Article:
Construction And Architecture Of The Kirtland Temple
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There are many ancient buildings that have withstood the test of time because of their construction and architecture. Some have undergone various renovations, others total reconstructions. A few locations of such happenings include these:
World famous and believed to be created in the first hundred years AD, the Al Khazneh in Petra of Jordan was once used as a mausoleum or a crypt (Macaulay-Lewis, n.d.). This building is now a tourist attraction and has been made famous by being featured in films from around the world.
Now a mark in American history, the Kirtland Temple in Kirtland, Ohio of the United States was built as a place of Latter-Day Saint worship in 1833. The Latter-Day Saints were driven out of the city after they had been persecuted by former members of the church, hate mobs, and government officials (Hepzibah, 1838). The Kirtland Temple is now owned by another Christian organization, Community of Christ Church, and is a tourist attraction for its historic nature.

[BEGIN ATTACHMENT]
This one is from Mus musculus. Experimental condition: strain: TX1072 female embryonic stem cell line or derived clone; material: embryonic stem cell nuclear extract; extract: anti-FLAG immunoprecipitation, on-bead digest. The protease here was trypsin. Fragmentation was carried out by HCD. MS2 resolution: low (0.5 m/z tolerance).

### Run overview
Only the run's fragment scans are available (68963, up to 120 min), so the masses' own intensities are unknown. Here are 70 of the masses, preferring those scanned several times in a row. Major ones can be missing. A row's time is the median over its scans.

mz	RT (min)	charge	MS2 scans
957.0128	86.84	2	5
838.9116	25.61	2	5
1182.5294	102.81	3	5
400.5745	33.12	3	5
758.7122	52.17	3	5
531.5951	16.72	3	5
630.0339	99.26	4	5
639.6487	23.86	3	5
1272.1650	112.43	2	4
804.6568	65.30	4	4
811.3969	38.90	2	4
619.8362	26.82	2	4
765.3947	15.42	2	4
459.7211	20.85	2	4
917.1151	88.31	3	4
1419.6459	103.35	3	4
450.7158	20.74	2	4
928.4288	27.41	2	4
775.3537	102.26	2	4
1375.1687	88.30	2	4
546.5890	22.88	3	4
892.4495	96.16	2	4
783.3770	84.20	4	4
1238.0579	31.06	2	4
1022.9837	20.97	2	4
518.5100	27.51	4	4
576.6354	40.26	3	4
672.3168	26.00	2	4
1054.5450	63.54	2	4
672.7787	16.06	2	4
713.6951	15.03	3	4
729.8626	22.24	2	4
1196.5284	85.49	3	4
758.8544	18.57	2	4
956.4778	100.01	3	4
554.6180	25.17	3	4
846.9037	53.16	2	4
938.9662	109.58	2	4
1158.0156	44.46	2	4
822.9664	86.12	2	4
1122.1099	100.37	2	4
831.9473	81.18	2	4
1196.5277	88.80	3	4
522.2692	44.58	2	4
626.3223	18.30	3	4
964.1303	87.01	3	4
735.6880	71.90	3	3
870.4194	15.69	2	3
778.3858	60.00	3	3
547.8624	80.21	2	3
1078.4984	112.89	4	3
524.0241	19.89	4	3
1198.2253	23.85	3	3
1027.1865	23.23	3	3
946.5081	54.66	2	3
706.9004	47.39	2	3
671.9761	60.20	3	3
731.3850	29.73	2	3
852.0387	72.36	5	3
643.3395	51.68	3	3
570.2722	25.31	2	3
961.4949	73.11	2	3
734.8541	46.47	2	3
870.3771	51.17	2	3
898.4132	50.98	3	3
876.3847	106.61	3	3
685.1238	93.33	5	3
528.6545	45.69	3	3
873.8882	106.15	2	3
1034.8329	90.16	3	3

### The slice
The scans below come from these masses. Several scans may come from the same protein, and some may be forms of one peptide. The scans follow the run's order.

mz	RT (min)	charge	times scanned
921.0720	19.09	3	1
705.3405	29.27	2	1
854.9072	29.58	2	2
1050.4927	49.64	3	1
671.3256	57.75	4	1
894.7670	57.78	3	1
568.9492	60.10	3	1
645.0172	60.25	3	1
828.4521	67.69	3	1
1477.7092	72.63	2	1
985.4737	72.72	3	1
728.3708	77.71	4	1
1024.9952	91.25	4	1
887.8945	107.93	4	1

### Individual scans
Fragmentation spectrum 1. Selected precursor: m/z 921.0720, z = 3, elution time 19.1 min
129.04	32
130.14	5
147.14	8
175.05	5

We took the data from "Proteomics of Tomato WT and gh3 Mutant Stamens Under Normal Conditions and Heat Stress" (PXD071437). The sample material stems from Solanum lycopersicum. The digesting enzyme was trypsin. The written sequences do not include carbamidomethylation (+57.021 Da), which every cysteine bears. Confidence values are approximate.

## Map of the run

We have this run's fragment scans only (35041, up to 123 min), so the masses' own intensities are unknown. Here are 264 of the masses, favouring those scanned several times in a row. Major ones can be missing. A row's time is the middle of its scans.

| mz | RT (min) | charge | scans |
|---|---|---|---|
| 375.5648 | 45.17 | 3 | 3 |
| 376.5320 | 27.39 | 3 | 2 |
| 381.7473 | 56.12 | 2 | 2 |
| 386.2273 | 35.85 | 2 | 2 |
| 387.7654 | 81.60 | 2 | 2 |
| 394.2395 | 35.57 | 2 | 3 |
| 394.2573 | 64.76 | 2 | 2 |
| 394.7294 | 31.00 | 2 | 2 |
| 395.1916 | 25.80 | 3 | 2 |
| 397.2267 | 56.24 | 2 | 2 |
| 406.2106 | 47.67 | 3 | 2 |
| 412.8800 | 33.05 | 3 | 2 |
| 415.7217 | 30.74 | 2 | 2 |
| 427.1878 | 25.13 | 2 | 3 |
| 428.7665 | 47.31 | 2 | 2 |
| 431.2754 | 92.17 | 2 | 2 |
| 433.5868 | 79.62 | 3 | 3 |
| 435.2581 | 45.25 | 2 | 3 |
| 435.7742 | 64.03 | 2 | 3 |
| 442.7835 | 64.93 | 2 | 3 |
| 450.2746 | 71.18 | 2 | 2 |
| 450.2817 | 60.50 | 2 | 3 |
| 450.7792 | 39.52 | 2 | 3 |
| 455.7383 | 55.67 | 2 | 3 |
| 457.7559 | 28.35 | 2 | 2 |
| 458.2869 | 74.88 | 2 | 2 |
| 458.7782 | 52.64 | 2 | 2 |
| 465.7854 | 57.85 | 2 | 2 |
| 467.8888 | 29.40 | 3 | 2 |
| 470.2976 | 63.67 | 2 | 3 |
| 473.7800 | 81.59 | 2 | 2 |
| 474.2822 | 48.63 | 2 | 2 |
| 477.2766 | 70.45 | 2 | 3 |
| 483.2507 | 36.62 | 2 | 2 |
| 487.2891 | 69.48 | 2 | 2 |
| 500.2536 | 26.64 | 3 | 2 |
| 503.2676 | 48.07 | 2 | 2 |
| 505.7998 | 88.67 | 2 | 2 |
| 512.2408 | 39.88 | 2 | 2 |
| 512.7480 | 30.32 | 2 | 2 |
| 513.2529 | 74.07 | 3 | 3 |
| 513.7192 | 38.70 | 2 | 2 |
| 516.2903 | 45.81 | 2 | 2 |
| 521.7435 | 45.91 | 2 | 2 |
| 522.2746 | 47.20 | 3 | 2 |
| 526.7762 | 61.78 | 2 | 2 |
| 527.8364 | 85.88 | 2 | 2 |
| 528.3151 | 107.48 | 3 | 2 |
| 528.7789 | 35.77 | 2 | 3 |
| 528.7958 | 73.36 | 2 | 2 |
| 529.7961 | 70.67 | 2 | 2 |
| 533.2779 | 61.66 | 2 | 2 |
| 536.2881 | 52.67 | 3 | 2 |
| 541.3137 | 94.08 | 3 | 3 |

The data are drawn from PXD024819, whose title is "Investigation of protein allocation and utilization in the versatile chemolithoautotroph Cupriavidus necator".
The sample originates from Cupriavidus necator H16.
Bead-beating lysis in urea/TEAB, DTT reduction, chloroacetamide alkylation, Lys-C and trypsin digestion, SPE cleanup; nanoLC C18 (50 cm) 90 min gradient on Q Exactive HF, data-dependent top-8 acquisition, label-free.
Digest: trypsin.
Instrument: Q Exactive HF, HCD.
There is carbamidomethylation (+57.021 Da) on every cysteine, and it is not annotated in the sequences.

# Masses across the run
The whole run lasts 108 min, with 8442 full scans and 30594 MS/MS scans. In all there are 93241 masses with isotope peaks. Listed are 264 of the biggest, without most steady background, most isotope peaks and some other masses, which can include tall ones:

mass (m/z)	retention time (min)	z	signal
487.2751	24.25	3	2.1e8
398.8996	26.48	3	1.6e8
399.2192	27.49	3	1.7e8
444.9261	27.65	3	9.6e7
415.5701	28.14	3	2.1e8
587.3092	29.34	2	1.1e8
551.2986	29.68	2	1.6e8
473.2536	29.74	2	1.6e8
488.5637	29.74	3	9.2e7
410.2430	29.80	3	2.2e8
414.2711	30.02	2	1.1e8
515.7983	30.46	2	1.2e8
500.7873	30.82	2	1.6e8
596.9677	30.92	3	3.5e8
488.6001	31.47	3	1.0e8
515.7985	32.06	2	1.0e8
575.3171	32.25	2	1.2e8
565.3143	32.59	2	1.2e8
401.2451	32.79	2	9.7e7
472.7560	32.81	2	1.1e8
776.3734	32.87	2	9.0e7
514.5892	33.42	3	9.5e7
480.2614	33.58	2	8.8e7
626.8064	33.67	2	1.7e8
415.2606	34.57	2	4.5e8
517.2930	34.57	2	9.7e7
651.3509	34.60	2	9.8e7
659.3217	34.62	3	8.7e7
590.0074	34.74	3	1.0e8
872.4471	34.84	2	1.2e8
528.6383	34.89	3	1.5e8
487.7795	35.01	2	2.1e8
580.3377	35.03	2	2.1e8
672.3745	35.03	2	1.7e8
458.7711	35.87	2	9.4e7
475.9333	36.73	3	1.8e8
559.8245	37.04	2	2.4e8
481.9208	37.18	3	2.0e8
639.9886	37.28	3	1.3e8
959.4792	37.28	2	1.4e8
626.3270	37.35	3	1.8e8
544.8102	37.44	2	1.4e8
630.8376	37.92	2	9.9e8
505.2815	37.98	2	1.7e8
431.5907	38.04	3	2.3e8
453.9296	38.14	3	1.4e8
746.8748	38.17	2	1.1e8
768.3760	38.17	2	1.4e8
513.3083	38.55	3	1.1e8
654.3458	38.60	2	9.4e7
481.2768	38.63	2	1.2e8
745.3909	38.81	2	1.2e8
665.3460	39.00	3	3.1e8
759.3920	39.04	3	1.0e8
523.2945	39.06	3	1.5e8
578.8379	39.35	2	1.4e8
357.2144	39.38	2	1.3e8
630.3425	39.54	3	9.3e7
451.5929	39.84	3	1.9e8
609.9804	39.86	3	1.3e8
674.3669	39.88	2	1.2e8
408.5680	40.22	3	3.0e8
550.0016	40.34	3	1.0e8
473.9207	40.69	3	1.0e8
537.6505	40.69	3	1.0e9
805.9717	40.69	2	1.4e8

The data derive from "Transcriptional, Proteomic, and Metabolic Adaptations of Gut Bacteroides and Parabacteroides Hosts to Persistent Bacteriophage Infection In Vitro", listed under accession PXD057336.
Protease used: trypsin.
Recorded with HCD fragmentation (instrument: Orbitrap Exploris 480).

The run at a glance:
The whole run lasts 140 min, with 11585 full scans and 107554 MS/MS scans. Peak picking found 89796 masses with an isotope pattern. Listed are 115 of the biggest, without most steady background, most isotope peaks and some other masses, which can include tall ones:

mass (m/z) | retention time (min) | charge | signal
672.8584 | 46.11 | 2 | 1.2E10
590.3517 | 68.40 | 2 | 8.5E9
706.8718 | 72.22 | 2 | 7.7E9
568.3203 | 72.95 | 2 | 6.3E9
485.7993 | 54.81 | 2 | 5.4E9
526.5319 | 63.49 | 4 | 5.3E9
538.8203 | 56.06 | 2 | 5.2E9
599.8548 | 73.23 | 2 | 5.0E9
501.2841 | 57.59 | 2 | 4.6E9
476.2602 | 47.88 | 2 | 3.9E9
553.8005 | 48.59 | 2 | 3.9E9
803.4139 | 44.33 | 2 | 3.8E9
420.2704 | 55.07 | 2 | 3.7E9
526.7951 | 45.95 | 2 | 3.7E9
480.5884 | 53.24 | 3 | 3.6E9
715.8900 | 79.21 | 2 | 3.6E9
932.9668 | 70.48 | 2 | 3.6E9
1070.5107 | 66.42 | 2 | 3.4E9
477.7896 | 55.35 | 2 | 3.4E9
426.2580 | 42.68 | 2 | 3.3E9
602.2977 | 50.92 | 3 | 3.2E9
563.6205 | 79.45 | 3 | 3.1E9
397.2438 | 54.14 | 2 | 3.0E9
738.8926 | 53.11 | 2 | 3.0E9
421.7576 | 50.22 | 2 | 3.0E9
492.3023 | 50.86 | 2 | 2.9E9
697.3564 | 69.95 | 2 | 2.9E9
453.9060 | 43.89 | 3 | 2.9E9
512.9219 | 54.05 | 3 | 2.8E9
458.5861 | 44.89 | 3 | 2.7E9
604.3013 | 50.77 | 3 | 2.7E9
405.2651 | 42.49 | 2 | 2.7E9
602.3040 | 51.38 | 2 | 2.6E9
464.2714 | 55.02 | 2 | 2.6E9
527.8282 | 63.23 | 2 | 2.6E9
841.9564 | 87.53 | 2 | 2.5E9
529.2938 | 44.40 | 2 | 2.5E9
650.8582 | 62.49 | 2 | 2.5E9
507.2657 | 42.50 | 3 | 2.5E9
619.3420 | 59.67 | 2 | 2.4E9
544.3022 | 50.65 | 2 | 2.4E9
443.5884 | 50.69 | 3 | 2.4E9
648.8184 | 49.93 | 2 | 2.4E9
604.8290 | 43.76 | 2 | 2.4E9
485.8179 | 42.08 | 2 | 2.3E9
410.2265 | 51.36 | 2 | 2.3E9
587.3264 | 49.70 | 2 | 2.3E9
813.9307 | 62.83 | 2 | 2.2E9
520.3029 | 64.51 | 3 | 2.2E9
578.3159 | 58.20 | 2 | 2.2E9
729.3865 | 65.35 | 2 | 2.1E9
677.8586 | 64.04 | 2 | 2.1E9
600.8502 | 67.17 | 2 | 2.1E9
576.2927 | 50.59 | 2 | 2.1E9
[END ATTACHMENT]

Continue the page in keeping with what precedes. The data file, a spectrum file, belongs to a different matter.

The more recent and yet forgotten Todd County, Kentucky staple, the Ole Opera House in Guthrie, Kentucky of the United States, was once a furniture store on the lower level while harboring a stage on the upper level where silent films were featured from 1920-1949. (United States Department of the Interior, 2012) More recently, the building has used as a diner (Brown, 2003), and earlier this year was sold again. Who knows what is in store for the Ole Opera House of Guthrie as a functional future?